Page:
VAL-DE-REUIL, France (Reuters) - France will not take over insolvent Swiss refiner Petroplus' oil refinery in Normandy, but could help the plant financially once a suitable buyer is found, President Francois Hollande said on Saturday.
About 500 jobs at the 161,000 barrels-a-day Petit-Couronne refinery are at risk, the latest industrial headache for the Socialist leader who has vowed to stem rising unemployment by the end of the year.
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"It's difficult to find a serious buyer. We must do everything to find one," Hollande told reporters after meeting union leaders in Val-De-Reuil, a town about 110 kilometers (70 miles) north-west of Paris.
"The state will do its duty, but it cannot take the plant over, and the workers know that," he said.
He added the state could at some point provide financing.
Petroplus poses a major test for Hollande's government after it faced criticism over the tactics it used in a two-month battle over the future of ArcelorMittal's Florange steel plant, which unnerved investors in the euro zone's second largest economy and confused France's unions.
His administration is struggling to stop a haemorrhage of industrial jobs which has helped push unemployment to 15-year highs, while curbing public spending and raising taxes to help slash debt in a stagnant economy.
A French court set a deadline of February 5 for interested parties to submit bids for the Petit-Couronne refinery.
Shell , which had a six-month oil processing deal with the troubled plant running to mid-December, has not extended its contract, making the refinery less attractive for buyers due to expensive restart costs.
So far only NetOil, a company led by Middle Eastern businessman Roger Tamraz, has submitted an offer while 7 others have filed letters of intent to buy France's oldest refinery.
Net Oil's offer includes an oil supply deal with BP and an agreement with Hyundai <005380.KS> to upgrade the plant.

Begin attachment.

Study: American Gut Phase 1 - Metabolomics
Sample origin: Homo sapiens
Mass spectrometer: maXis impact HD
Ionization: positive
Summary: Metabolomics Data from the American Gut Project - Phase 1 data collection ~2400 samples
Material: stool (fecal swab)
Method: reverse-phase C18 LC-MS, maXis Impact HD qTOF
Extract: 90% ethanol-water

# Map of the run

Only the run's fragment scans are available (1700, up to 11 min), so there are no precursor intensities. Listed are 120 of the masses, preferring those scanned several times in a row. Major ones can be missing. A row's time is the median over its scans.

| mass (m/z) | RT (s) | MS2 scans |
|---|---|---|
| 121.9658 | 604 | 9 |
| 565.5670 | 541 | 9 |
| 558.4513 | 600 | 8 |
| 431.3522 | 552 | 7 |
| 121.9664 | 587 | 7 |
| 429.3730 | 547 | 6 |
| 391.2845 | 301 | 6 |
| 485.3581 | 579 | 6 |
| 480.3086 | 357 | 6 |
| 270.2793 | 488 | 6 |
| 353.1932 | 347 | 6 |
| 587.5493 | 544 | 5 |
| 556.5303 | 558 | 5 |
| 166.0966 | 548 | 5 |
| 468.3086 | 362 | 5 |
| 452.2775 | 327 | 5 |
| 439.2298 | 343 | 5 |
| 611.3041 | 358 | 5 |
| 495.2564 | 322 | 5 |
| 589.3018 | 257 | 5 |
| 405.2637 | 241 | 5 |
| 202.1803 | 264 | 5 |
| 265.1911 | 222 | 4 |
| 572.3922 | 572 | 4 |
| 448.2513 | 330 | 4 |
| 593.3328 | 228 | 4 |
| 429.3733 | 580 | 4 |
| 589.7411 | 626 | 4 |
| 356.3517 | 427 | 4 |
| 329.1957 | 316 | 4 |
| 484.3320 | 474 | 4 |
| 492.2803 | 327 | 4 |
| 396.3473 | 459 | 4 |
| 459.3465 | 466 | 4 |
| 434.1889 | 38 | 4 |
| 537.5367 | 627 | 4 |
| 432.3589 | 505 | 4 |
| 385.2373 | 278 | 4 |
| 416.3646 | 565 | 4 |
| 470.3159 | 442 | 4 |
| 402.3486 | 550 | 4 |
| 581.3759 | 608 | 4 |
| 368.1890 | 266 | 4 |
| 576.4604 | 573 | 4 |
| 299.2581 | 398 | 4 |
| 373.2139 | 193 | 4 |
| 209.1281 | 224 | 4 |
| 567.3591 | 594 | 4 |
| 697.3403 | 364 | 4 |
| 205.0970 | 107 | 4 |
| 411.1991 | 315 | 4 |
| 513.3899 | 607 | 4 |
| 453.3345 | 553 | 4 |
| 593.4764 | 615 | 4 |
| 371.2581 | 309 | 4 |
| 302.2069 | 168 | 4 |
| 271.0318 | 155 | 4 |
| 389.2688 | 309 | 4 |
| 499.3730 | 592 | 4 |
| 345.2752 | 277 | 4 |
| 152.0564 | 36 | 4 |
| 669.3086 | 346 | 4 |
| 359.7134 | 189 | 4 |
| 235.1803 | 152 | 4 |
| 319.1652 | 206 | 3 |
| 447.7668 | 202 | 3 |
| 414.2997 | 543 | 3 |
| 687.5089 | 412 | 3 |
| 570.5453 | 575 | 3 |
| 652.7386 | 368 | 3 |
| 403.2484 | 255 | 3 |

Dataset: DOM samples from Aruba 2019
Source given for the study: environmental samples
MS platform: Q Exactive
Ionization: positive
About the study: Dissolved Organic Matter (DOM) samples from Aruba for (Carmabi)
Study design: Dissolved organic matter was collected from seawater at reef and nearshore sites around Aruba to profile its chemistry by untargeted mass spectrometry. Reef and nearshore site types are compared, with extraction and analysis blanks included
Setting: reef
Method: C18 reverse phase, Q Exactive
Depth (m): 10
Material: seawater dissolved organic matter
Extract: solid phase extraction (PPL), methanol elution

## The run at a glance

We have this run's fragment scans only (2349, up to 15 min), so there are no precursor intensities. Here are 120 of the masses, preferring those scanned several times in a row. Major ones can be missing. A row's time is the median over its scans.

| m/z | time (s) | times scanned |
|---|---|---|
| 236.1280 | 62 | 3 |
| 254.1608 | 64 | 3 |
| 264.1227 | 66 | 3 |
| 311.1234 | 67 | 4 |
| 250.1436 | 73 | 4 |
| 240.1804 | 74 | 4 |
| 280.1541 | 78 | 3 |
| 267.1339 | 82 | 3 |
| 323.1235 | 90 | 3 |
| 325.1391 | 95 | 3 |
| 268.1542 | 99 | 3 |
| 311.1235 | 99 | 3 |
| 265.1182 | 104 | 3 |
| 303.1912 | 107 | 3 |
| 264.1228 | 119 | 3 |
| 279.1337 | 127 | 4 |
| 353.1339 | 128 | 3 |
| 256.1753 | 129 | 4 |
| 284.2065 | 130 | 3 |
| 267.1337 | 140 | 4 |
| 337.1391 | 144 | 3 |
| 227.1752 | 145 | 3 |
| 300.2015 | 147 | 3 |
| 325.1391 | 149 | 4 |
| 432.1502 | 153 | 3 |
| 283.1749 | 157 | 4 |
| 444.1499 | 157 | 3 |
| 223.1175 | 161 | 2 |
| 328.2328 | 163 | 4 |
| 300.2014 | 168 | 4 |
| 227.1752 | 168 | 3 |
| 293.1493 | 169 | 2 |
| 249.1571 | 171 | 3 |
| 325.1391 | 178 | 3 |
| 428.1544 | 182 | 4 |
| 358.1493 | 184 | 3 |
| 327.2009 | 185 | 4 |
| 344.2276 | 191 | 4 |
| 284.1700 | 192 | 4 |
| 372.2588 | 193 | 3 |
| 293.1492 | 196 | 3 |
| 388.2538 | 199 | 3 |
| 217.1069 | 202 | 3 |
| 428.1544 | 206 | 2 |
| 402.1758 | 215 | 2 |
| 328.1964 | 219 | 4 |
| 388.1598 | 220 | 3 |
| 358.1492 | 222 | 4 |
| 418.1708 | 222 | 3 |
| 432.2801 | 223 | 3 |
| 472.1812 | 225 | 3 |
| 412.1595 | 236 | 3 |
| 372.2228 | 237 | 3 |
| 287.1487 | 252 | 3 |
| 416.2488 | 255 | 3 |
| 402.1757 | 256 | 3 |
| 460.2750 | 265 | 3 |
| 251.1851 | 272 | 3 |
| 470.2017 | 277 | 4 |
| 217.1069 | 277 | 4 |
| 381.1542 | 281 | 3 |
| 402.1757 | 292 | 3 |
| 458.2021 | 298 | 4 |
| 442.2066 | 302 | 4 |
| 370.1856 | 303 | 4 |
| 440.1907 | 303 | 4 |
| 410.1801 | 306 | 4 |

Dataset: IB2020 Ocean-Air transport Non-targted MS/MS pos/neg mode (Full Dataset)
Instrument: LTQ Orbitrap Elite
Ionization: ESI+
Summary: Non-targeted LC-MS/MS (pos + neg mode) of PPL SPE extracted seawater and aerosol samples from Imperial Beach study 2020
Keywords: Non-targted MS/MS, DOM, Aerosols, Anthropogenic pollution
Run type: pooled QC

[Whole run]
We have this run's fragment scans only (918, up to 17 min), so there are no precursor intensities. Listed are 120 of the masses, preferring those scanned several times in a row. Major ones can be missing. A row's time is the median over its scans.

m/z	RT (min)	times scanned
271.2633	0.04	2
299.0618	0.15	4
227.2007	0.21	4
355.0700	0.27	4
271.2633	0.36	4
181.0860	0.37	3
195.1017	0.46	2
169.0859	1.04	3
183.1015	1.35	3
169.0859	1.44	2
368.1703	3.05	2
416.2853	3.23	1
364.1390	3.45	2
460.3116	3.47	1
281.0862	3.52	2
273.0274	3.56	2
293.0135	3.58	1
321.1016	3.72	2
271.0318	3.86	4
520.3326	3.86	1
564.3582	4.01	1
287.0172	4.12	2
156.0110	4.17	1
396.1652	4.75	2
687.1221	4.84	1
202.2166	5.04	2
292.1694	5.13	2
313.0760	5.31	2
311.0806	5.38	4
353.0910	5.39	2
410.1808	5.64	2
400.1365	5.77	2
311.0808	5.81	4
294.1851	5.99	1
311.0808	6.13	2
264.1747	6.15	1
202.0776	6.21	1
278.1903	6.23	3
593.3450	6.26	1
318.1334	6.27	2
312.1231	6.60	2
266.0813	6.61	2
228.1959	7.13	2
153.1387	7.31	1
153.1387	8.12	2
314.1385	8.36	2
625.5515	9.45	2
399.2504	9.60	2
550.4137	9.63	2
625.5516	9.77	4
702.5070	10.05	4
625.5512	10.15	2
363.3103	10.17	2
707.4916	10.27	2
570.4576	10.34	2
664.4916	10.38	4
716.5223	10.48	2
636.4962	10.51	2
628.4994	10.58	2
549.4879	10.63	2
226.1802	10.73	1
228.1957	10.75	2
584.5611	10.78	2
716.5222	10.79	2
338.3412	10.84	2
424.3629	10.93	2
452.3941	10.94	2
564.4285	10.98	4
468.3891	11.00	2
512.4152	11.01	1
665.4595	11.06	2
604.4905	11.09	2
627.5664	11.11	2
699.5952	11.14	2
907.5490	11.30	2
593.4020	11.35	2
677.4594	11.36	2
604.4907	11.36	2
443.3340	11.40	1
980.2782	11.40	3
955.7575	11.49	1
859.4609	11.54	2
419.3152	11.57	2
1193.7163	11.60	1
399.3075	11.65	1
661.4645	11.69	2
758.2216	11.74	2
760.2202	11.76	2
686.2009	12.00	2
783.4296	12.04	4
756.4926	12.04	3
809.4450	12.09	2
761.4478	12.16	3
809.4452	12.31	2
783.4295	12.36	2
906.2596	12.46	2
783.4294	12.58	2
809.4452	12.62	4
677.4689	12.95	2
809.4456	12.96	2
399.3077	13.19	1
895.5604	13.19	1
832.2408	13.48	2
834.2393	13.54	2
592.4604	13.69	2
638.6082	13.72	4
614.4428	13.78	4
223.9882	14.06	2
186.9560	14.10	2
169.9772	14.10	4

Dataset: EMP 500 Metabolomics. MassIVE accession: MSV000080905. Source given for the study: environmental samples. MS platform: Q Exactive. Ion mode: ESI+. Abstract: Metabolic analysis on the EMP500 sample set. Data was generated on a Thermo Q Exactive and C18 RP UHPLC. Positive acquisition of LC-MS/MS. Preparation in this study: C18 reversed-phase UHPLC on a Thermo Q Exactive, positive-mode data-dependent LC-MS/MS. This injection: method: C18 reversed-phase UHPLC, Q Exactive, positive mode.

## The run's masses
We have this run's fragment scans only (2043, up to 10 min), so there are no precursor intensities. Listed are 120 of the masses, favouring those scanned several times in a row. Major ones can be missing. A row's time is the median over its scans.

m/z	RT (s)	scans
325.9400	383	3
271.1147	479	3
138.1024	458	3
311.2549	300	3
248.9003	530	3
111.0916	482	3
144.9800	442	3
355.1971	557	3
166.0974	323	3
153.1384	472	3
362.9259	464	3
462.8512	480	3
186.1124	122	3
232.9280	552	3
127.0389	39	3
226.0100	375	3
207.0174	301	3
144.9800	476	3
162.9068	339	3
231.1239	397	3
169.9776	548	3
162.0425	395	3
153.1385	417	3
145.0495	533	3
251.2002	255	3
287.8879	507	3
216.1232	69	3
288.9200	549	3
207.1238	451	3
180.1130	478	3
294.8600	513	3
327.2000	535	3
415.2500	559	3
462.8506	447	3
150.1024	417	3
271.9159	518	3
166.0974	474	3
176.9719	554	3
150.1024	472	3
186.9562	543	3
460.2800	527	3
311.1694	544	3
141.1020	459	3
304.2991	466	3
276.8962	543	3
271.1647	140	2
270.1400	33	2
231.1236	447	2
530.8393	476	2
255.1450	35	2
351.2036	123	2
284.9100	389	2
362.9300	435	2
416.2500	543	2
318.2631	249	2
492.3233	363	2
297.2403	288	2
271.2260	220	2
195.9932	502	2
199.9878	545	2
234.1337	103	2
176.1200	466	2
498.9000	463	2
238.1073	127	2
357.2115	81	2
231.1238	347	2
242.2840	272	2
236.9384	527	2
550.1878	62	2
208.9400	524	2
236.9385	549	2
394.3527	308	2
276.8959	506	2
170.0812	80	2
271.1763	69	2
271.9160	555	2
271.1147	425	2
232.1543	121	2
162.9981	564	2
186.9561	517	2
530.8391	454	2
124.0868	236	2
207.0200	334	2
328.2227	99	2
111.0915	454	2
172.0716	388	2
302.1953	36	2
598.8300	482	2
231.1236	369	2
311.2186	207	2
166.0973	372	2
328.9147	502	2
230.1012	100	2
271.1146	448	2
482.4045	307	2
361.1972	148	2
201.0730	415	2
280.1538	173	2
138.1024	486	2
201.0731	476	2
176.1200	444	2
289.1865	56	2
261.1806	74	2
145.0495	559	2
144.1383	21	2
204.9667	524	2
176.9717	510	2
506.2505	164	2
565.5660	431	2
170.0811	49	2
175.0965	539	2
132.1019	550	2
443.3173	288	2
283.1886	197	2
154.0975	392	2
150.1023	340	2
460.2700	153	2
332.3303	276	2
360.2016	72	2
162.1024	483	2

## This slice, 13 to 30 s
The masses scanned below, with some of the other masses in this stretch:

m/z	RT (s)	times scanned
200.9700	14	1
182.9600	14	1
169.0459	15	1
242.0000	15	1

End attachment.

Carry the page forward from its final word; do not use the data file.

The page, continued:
Union spokesman Yvon Scornet told reporters after the meeting that Hollande had promised to do everything possible to push the project forward, but had given no guarantees.
Hollande is trying to win back voters who are increasingly unhappy over the government's handling of the economy and disillusioned by communication gaffes.
A survey by BVA for I>Tele on Friday showed two-thirds of respondents were not convinced by Hollande's New Year's address aimed at reassuring the country over his policies.
Approval ratings for Hollande and Prime Minister Jean-Marc Ayrault hit new lows in December.
Hollande, seen as letting his ministers lead the fight, has been compared unfavourably with his pugnacious, micro-managing predecessor Nicolas Sarkozy.
However, the president, who appointed a new communications advisor on Thursday, appears to have decided to put himself directly in the firing line promising to carry out at least one visit a week across France to show his commitment to battling the economic crisis.
"Today, I have to be more present on the ground," he said. "I have to set the example as I am the first to blame. I am not delegating to anybody else the responsibility of explaining to the French the policies that I am pushing through."
(Reporting by Elizabeth Pineau and John Irish; writing by John Irish; Editing by Ruth Pitchford)